(From a letter scribbled at Denny’s).
The words are written on the back of a napkin. They shot themselves out of the dark.
I am sitting here watching the coffee swirls form along the surface of the cup in front of me. The time on my watch reads 9:15. It’s a woman’s watch, a memento that I’ve become used to keeping in my coat pockets. I found it on the day I drove Anne to the airport. She had left it on the end table in our motel room.
The hands weren’t moving anymore and the face was cracked. I knew nothing about how watches worked but it looked like a long shot to fix. Still, I wanted it and took it to Sears. Why not? Daily absences have put me in the habit of collecting whatever keepsakes I can find. Daily absences inform my biography. I feel closer to Anne knowing I have her watch: it helps me remember what her wrists were like.
The night before she left we drank a bottle of whiskey. We drank until it burned our insides and then we purged ourselves kneeling on the bathroom linoleum. We had just cleaned up when I tackled her into bed and her arm flung out in surprise towards a waiting table top corner. In the silence of 2:30, I heard a crack and looked up. It would have been so easy to fall asleep just like how we were, with my chin on her collarbone.
“What was that?” I said.
“It’s my watch,” Anne said, taking it off and laying it on its back.
I propped myself on an elbows and looked at the watch face under the lamp light.
“Don’t worry about it,” she said.
“Are you sure? It looks broken.”
“I’m sure. Just leave it alone. I’ll get another one when I go back. It was cheap.”
Cheap. That’s what I remember most. When I try to think about what her voice sounded like, it always says the same thing: it was cheap.
I couldn’t sleep last night so I turned on the TV and watched a documentary about the universe on PBS until around 5:00. The universe fascinates me. I am in love with the unknowable.
“I am large, I contain multitudes.” When I think about the universe, this is what it says to me. And it laughs in a big shoulder shrugging kind of way. A Walt Whitman kind of laugh. It has to be this way. It laughs because it will outlast all our lifetimes. We know what the universe is in words, we can break it down into basic units– protons, electrons, positrons neutrons, quarks, radiation clouds, gravitons and gravity wells, dark, photons, things we only know in written form. In the end, what do these things tell me? It’s only in my imagination that they exist. We can’t see them.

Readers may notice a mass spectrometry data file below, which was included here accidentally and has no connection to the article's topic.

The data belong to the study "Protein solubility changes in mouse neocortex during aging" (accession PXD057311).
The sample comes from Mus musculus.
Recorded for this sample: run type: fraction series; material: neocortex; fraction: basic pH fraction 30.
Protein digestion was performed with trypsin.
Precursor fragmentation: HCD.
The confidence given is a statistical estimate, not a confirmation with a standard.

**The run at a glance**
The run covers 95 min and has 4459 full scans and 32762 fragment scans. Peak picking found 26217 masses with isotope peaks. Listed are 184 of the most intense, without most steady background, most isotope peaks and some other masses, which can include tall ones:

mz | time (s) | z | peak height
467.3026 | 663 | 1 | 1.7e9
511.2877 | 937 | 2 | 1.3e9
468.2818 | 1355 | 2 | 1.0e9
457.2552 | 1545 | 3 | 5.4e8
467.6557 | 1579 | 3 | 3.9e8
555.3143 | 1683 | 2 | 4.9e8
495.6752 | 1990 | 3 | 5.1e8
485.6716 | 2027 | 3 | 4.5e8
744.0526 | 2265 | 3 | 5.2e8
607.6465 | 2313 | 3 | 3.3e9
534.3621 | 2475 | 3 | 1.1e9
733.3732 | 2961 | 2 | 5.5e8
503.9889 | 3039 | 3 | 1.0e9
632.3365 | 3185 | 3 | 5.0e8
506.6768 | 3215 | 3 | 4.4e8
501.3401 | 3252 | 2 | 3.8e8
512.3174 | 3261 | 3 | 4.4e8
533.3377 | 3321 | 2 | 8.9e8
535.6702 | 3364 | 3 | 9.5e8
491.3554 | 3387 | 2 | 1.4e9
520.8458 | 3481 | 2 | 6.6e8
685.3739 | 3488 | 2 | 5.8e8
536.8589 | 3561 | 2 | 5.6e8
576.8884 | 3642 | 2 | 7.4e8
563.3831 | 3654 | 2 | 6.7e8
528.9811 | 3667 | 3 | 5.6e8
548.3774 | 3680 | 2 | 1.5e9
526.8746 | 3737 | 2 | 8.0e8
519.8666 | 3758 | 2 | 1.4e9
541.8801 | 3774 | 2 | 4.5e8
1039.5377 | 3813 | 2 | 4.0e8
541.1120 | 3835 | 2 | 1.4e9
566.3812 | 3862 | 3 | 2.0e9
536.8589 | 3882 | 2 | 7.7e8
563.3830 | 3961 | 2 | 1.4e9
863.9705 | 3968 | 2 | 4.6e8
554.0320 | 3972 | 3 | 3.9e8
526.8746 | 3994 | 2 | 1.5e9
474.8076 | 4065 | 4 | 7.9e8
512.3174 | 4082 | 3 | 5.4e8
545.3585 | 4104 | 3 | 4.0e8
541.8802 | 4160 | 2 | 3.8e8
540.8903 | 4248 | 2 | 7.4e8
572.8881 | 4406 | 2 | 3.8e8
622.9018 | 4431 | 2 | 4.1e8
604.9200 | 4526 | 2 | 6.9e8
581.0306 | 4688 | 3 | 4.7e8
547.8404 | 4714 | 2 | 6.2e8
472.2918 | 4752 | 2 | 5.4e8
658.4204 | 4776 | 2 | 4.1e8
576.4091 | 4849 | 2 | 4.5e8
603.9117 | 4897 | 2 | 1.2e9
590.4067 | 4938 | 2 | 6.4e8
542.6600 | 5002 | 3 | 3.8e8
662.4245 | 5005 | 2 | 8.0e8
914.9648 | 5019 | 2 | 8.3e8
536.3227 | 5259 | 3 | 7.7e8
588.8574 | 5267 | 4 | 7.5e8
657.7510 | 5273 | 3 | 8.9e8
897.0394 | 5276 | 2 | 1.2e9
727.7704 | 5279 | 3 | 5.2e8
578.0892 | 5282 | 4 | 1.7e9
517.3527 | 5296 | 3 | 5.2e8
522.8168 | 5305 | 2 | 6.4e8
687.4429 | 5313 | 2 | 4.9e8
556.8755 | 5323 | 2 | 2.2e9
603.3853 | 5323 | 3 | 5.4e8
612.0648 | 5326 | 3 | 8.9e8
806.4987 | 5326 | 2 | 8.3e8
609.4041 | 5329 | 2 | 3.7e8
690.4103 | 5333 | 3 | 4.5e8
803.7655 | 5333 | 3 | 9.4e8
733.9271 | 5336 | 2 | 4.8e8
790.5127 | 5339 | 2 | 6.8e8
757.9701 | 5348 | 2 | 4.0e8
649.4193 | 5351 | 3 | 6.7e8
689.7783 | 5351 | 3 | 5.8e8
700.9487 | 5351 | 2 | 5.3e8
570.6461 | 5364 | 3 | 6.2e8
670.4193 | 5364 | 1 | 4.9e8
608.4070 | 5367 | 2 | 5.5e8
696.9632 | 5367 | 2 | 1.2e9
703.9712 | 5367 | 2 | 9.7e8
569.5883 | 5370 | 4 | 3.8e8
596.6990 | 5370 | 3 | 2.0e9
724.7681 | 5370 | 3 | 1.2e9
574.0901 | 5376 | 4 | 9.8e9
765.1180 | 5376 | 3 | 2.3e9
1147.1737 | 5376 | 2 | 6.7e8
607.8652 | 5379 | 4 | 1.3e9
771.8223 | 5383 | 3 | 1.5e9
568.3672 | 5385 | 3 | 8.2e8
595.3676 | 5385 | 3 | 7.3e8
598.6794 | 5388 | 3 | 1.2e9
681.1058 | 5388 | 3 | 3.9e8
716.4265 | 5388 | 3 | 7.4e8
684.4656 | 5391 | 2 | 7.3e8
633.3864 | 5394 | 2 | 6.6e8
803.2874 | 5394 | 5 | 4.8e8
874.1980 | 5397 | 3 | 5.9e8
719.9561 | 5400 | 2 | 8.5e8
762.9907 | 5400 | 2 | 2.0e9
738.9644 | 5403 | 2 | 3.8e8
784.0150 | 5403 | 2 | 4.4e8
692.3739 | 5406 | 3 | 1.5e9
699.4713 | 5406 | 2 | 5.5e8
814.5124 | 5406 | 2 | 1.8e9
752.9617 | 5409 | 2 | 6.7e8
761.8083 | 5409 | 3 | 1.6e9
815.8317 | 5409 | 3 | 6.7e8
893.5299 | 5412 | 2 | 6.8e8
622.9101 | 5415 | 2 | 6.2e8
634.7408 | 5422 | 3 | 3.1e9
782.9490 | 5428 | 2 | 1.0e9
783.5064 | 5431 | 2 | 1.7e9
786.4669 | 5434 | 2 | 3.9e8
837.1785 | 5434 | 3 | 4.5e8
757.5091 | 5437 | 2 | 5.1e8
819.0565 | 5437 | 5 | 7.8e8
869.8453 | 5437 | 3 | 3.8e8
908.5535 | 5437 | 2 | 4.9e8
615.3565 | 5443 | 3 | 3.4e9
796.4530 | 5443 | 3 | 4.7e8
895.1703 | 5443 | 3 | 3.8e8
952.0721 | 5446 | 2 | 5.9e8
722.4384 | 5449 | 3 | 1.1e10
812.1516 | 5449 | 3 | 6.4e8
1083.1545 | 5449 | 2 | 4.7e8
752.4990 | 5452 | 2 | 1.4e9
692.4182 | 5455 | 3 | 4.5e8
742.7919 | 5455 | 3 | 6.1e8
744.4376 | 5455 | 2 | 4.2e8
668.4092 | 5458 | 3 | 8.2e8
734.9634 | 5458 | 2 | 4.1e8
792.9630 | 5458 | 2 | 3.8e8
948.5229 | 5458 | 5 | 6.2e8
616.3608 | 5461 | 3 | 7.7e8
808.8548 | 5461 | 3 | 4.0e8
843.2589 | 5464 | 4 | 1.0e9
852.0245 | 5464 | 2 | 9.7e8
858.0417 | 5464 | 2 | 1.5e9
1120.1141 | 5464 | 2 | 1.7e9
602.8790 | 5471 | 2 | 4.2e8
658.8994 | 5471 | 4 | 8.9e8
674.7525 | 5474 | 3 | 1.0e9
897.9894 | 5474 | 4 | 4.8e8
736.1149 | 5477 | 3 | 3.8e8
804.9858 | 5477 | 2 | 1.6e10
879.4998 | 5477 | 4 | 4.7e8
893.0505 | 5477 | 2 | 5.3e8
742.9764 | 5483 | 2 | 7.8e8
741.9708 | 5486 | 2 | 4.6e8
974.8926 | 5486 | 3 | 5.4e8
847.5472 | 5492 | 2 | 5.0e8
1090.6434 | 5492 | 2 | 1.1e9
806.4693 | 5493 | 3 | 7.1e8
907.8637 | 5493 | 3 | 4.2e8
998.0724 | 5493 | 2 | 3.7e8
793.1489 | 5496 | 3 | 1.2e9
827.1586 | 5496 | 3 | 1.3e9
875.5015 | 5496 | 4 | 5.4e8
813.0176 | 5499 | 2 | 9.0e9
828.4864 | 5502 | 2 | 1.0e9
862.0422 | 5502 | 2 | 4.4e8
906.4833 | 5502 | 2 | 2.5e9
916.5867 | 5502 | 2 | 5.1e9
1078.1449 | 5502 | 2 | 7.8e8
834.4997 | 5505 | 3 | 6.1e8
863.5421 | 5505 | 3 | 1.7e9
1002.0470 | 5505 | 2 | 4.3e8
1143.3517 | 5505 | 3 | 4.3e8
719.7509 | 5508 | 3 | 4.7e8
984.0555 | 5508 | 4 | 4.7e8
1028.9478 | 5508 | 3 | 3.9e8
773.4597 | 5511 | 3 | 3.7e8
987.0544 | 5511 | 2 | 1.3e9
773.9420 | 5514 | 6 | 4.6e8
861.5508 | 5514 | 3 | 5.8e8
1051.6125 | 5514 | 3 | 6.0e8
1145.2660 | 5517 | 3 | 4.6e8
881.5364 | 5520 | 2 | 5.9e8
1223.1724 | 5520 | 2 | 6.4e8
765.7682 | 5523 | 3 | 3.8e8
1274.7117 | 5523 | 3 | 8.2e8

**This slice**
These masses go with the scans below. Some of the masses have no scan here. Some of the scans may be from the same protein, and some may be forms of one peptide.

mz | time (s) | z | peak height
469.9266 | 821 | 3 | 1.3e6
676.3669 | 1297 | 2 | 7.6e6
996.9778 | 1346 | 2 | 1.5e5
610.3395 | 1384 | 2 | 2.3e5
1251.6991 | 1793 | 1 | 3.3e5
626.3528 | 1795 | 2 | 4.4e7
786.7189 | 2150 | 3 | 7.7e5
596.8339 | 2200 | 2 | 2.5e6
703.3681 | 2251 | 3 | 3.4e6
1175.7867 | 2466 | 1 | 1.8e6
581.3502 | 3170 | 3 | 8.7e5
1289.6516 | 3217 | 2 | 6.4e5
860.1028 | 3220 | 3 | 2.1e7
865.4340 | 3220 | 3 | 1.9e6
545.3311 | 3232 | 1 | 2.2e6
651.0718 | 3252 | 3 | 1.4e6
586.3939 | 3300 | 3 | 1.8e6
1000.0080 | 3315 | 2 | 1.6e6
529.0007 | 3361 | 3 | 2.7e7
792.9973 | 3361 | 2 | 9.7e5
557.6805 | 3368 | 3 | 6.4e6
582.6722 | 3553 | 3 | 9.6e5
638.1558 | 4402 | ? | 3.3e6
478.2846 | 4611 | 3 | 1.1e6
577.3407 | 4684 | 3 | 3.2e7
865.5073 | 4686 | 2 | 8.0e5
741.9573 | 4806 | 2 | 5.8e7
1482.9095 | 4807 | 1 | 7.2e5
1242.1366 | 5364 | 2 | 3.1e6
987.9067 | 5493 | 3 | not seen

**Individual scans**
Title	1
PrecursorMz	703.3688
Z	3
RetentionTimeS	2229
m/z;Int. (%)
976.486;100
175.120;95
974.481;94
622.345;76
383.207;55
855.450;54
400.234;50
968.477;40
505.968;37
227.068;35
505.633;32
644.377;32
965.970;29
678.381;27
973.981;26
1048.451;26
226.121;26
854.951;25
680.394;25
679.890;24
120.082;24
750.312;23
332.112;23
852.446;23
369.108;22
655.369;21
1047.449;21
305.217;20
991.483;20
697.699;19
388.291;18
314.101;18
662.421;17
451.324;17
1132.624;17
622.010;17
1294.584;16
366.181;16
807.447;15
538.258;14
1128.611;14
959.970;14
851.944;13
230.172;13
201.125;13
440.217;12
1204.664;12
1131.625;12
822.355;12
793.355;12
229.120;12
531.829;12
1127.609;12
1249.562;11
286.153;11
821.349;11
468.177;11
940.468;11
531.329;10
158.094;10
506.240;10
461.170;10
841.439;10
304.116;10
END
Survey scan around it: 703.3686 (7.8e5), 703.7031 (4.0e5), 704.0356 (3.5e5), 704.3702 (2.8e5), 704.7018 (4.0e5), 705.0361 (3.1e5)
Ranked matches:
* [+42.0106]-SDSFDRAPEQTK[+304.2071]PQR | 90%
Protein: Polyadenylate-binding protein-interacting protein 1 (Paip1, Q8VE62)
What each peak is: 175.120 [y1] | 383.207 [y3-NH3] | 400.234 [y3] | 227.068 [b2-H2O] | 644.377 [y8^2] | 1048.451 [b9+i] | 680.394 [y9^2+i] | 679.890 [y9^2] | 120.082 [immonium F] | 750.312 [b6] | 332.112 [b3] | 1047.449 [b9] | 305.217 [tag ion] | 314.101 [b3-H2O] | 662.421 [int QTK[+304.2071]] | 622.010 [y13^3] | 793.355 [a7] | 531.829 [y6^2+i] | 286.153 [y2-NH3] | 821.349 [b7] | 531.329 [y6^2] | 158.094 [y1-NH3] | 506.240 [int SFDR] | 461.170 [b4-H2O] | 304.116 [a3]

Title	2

I turn the napkin over and read it again.
I love you until the stars supernova and collapse in on themselves, become white dwarfs, neutron stars, black holes: exhausted bodies that churn for no other reason than to be compelled to. If they didn’t, we’d forget that they exist. We measure traces of them from long ago; that’s how we know they’re there.
If loving you is like this then so be it.
The coffee’s lukewarm now and I’m looking at the watch again. It’s only 9:40, though the time is secondary. When I had the watch fixed, the repairman asked if I would like to have the glass replaced as well. “No, actually, I prefer it this way,” I told him.
Thoughts of you are consuming. It makes talk senseless. Even stars fall to gravity. Watch movements keep on on.